...cases and Daley's reference to Mr. Chow of N.Y. v. Ste. Jour Azur S.A., 759 F.2d 219 (CA 2, 1985), and Hotchner v. Castillo-Puche, 551 F .2d 910 (CA 2, 1977), makes clear that our state follows the full statement of the objective fact not mere opinion rule as a basis for defamation. That ru......
  • Request a trial to view additional results
175 cases
  • Kesner v. Dow Jones & Co., Inc., 012621 NYSDC, 20 Civ. 3454 (PAE)
    • United States
    • Federal Cases United States District Courts 2nd Circuit Southern District of New York
    • January 26, 2021
    ...the opinion or vituperous the expression of it may be.” Davis, 754 F.2d at 85 (quoting Hotchner v. Castillo-Puche, 551 F.2d 910, 913 (2d Cir. 1977)). Whether a challenged statement is an opinion is a question of law. See Id. A statement of “pure opinion” is “‘e......
  • 19 A.3d 215 (Conn.App. 2011), 31580, Rafalko v. University of New Haven
    • United States
    • Connecticut Appellate Court of Connecticut
    • May 24, 2011
    ...230 (2d Cir.1985) (no liability where restaurant review conveyed author's opinion rather than literal fact); Hotchner v. Castillo-Puche, 551 F.2d 910, 913 (2d Cir.1977) (‘ [a] writer cannot be sued for simply expressing his opinion of another person, however unreasonable the opinion or vitu......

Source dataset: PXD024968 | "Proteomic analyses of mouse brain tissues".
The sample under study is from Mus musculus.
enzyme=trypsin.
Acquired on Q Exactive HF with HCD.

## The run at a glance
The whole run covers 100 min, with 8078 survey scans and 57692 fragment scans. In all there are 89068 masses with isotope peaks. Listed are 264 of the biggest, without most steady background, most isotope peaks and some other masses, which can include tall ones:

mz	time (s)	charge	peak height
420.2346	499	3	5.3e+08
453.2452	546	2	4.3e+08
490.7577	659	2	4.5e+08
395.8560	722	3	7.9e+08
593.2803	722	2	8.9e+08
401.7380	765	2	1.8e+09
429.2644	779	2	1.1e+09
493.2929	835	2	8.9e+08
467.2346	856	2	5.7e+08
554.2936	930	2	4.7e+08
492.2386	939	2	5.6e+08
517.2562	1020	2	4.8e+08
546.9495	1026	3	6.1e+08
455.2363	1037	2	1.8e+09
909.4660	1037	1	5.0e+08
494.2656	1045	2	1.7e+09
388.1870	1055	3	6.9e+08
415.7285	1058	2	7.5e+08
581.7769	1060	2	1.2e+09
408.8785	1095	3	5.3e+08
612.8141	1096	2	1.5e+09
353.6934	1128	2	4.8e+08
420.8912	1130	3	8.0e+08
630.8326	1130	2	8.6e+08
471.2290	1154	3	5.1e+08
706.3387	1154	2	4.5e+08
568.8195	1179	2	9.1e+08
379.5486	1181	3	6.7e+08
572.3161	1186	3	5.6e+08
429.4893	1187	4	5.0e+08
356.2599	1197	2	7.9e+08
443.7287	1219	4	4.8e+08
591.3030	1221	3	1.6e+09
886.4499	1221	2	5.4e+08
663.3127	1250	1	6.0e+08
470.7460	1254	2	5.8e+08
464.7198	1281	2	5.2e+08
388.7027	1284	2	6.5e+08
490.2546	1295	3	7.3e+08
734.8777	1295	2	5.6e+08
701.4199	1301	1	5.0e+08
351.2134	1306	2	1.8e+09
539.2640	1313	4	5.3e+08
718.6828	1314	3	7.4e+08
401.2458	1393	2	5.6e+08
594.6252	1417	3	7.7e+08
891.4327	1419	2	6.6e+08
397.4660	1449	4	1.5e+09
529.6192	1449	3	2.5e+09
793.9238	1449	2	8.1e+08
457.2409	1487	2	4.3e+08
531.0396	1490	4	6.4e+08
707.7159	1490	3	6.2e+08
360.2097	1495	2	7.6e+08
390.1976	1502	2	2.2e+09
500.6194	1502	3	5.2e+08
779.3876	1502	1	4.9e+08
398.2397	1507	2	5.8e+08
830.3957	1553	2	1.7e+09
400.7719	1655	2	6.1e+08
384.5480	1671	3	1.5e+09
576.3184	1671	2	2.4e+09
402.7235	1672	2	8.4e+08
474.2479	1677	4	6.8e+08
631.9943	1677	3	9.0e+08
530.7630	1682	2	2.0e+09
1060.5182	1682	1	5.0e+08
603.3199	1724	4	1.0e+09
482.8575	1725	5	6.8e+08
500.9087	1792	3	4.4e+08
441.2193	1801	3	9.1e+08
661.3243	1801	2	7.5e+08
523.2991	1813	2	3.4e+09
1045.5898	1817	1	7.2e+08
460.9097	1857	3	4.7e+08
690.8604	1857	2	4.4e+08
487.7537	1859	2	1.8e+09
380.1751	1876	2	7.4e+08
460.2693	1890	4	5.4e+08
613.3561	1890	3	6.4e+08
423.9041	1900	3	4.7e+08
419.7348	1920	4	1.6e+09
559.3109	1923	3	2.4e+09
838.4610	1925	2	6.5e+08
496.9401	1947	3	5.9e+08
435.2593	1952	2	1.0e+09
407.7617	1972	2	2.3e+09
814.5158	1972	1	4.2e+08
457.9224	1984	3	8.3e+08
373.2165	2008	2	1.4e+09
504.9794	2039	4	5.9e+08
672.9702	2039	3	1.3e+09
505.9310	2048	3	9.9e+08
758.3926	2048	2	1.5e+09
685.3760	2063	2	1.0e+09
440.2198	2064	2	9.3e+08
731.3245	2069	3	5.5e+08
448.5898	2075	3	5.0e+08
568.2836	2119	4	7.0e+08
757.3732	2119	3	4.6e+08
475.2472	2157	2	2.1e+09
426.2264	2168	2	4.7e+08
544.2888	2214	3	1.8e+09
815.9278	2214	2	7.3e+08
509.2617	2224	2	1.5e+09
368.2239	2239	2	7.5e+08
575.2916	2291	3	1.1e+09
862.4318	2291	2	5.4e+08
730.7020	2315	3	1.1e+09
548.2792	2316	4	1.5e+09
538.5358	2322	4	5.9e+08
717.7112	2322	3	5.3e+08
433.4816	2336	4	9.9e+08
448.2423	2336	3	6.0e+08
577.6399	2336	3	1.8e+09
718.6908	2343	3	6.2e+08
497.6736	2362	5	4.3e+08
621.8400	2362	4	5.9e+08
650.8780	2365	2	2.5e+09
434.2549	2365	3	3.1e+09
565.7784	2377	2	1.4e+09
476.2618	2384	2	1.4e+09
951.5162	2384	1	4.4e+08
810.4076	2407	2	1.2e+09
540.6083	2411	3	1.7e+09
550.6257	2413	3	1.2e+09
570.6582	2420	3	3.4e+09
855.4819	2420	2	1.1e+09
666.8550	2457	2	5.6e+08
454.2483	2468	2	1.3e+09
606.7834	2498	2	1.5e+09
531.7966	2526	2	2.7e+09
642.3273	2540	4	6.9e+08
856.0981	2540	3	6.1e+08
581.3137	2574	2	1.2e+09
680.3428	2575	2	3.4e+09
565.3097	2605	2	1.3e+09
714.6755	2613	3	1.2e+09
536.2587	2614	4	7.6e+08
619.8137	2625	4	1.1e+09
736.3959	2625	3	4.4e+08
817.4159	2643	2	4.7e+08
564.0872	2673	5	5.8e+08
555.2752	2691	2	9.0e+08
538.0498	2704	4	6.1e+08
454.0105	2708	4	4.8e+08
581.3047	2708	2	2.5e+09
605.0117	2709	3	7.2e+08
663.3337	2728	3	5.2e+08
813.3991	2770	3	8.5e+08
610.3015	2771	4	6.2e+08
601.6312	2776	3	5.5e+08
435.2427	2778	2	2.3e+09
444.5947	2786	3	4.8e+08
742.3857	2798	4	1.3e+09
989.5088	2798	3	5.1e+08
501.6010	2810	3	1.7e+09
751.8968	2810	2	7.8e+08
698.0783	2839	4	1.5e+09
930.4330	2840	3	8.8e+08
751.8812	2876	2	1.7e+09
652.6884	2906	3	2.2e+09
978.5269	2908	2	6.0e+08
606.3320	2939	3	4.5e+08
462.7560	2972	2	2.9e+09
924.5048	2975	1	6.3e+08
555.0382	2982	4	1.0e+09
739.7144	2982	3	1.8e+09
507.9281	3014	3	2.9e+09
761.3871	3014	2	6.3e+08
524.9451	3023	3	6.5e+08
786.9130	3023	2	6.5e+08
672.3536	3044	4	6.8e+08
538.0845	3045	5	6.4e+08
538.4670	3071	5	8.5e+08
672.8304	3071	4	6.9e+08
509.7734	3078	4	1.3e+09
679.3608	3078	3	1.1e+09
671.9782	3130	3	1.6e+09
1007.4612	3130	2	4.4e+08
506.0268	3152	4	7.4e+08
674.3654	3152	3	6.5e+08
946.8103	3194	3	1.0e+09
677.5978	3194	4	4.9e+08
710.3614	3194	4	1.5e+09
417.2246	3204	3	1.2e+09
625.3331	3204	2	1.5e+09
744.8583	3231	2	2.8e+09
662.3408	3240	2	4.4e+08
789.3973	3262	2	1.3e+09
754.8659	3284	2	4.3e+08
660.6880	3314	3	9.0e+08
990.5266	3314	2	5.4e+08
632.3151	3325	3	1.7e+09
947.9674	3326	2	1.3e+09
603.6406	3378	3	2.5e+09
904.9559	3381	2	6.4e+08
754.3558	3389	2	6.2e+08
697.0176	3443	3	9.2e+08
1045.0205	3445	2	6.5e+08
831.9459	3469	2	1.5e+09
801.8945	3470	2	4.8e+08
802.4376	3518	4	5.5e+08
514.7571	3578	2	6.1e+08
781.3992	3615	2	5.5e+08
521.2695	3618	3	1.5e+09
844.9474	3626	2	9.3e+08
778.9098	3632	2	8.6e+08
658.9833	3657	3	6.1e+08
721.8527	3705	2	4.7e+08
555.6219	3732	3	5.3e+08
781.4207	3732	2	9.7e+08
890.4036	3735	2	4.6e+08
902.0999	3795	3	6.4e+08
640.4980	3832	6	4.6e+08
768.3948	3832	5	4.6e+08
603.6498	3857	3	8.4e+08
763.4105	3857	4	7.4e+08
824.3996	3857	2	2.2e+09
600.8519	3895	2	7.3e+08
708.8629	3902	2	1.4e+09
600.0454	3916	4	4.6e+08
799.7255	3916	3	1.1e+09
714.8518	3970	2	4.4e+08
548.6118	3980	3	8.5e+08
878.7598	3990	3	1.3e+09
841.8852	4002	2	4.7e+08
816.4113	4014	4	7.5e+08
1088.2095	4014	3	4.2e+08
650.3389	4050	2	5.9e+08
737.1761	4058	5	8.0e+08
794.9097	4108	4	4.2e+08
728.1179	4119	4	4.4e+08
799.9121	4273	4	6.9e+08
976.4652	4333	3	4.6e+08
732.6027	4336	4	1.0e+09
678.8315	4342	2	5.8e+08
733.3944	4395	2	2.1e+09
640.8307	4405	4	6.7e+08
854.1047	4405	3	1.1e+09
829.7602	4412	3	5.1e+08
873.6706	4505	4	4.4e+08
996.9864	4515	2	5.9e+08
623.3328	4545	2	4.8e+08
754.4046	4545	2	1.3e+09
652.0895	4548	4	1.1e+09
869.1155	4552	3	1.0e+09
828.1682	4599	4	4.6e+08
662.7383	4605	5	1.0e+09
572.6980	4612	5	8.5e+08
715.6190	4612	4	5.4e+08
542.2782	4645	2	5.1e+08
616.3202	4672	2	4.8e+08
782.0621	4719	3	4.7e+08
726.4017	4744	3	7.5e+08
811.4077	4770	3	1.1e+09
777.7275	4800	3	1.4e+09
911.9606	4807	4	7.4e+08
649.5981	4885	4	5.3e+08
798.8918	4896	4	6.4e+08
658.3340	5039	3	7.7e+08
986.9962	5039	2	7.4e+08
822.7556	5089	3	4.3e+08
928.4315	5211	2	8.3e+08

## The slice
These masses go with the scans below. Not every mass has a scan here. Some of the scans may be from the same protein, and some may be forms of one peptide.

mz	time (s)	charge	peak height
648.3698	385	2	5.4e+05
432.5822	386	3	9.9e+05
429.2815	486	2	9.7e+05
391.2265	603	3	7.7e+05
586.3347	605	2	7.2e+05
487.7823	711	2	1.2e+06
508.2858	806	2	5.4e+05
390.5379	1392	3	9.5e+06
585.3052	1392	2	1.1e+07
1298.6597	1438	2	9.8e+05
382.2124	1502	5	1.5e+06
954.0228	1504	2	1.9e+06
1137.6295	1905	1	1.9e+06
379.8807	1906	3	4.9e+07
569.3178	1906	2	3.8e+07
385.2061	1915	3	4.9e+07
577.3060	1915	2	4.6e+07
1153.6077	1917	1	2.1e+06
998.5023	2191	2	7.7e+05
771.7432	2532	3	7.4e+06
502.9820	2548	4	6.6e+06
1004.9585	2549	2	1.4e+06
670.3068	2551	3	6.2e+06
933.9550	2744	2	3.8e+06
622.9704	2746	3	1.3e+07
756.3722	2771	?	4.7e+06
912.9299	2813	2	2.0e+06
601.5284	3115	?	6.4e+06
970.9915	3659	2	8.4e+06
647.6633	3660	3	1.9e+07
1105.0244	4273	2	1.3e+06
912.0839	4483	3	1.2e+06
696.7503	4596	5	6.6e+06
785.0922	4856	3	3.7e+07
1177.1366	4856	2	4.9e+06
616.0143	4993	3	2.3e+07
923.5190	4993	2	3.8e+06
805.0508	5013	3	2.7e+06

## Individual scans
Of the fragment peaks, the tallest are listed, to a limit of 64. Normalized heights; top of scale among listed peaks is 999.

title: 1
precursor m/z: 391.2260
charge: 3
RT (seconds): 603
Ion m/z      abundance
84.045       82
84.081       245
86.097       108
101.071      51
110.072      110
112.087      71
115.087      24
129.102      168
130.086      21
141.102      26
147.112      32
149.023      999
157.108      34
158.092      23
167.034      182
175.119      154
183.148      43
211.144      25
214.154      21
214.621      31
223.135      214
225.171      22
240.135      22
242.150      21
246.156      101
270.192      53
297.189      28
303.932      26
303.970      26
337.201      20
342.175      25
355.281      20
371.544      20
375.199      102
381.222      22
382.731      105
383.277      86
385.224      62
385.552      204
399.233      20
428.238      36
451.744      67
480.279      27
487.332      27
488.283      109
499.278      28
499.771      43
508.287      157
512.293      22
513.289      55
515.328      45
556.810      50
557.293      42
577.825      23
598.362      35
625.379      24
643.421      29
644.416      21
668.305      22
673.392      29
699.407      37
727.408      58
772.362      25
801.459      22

• Febbroriello v. Babij, 021315 CTSUP, CV126006481S
    • United States
    • Connecticut Superior Court of Connecticut
    • February 13, 2015
    ...Cir. 1985) (no liability where restaurant review conveyed author's opinion rather than literal fact); Hotchner v. Castillo-Puche, 551 F.2d 910, 913 (2d Cir. 1977) ('[a] writer cannot be sued for simply expressing his opinion of another person, however unreasonable the opinion or vitup......
  • Gleason v. Smolinski, 081012 CTSUP, NNHCV065005107S
    • United States
    • Connecticut Superior Court of Connecticut
    • August 10, 2012
    ...cases and Daley's reference to Mr. Chow of N.Y. v. Ste. Jour Azur S.A., 759 F.2d 219 (CA 2, 1985), and Hotchner v. Castillo-Puche, 551 F .2d 910 (CA 2, 1977), makes clear that our state follows the full statement of the objective fact not mere opinion rule as a basis for defamation. That ru......
  • Request a trial to view additional results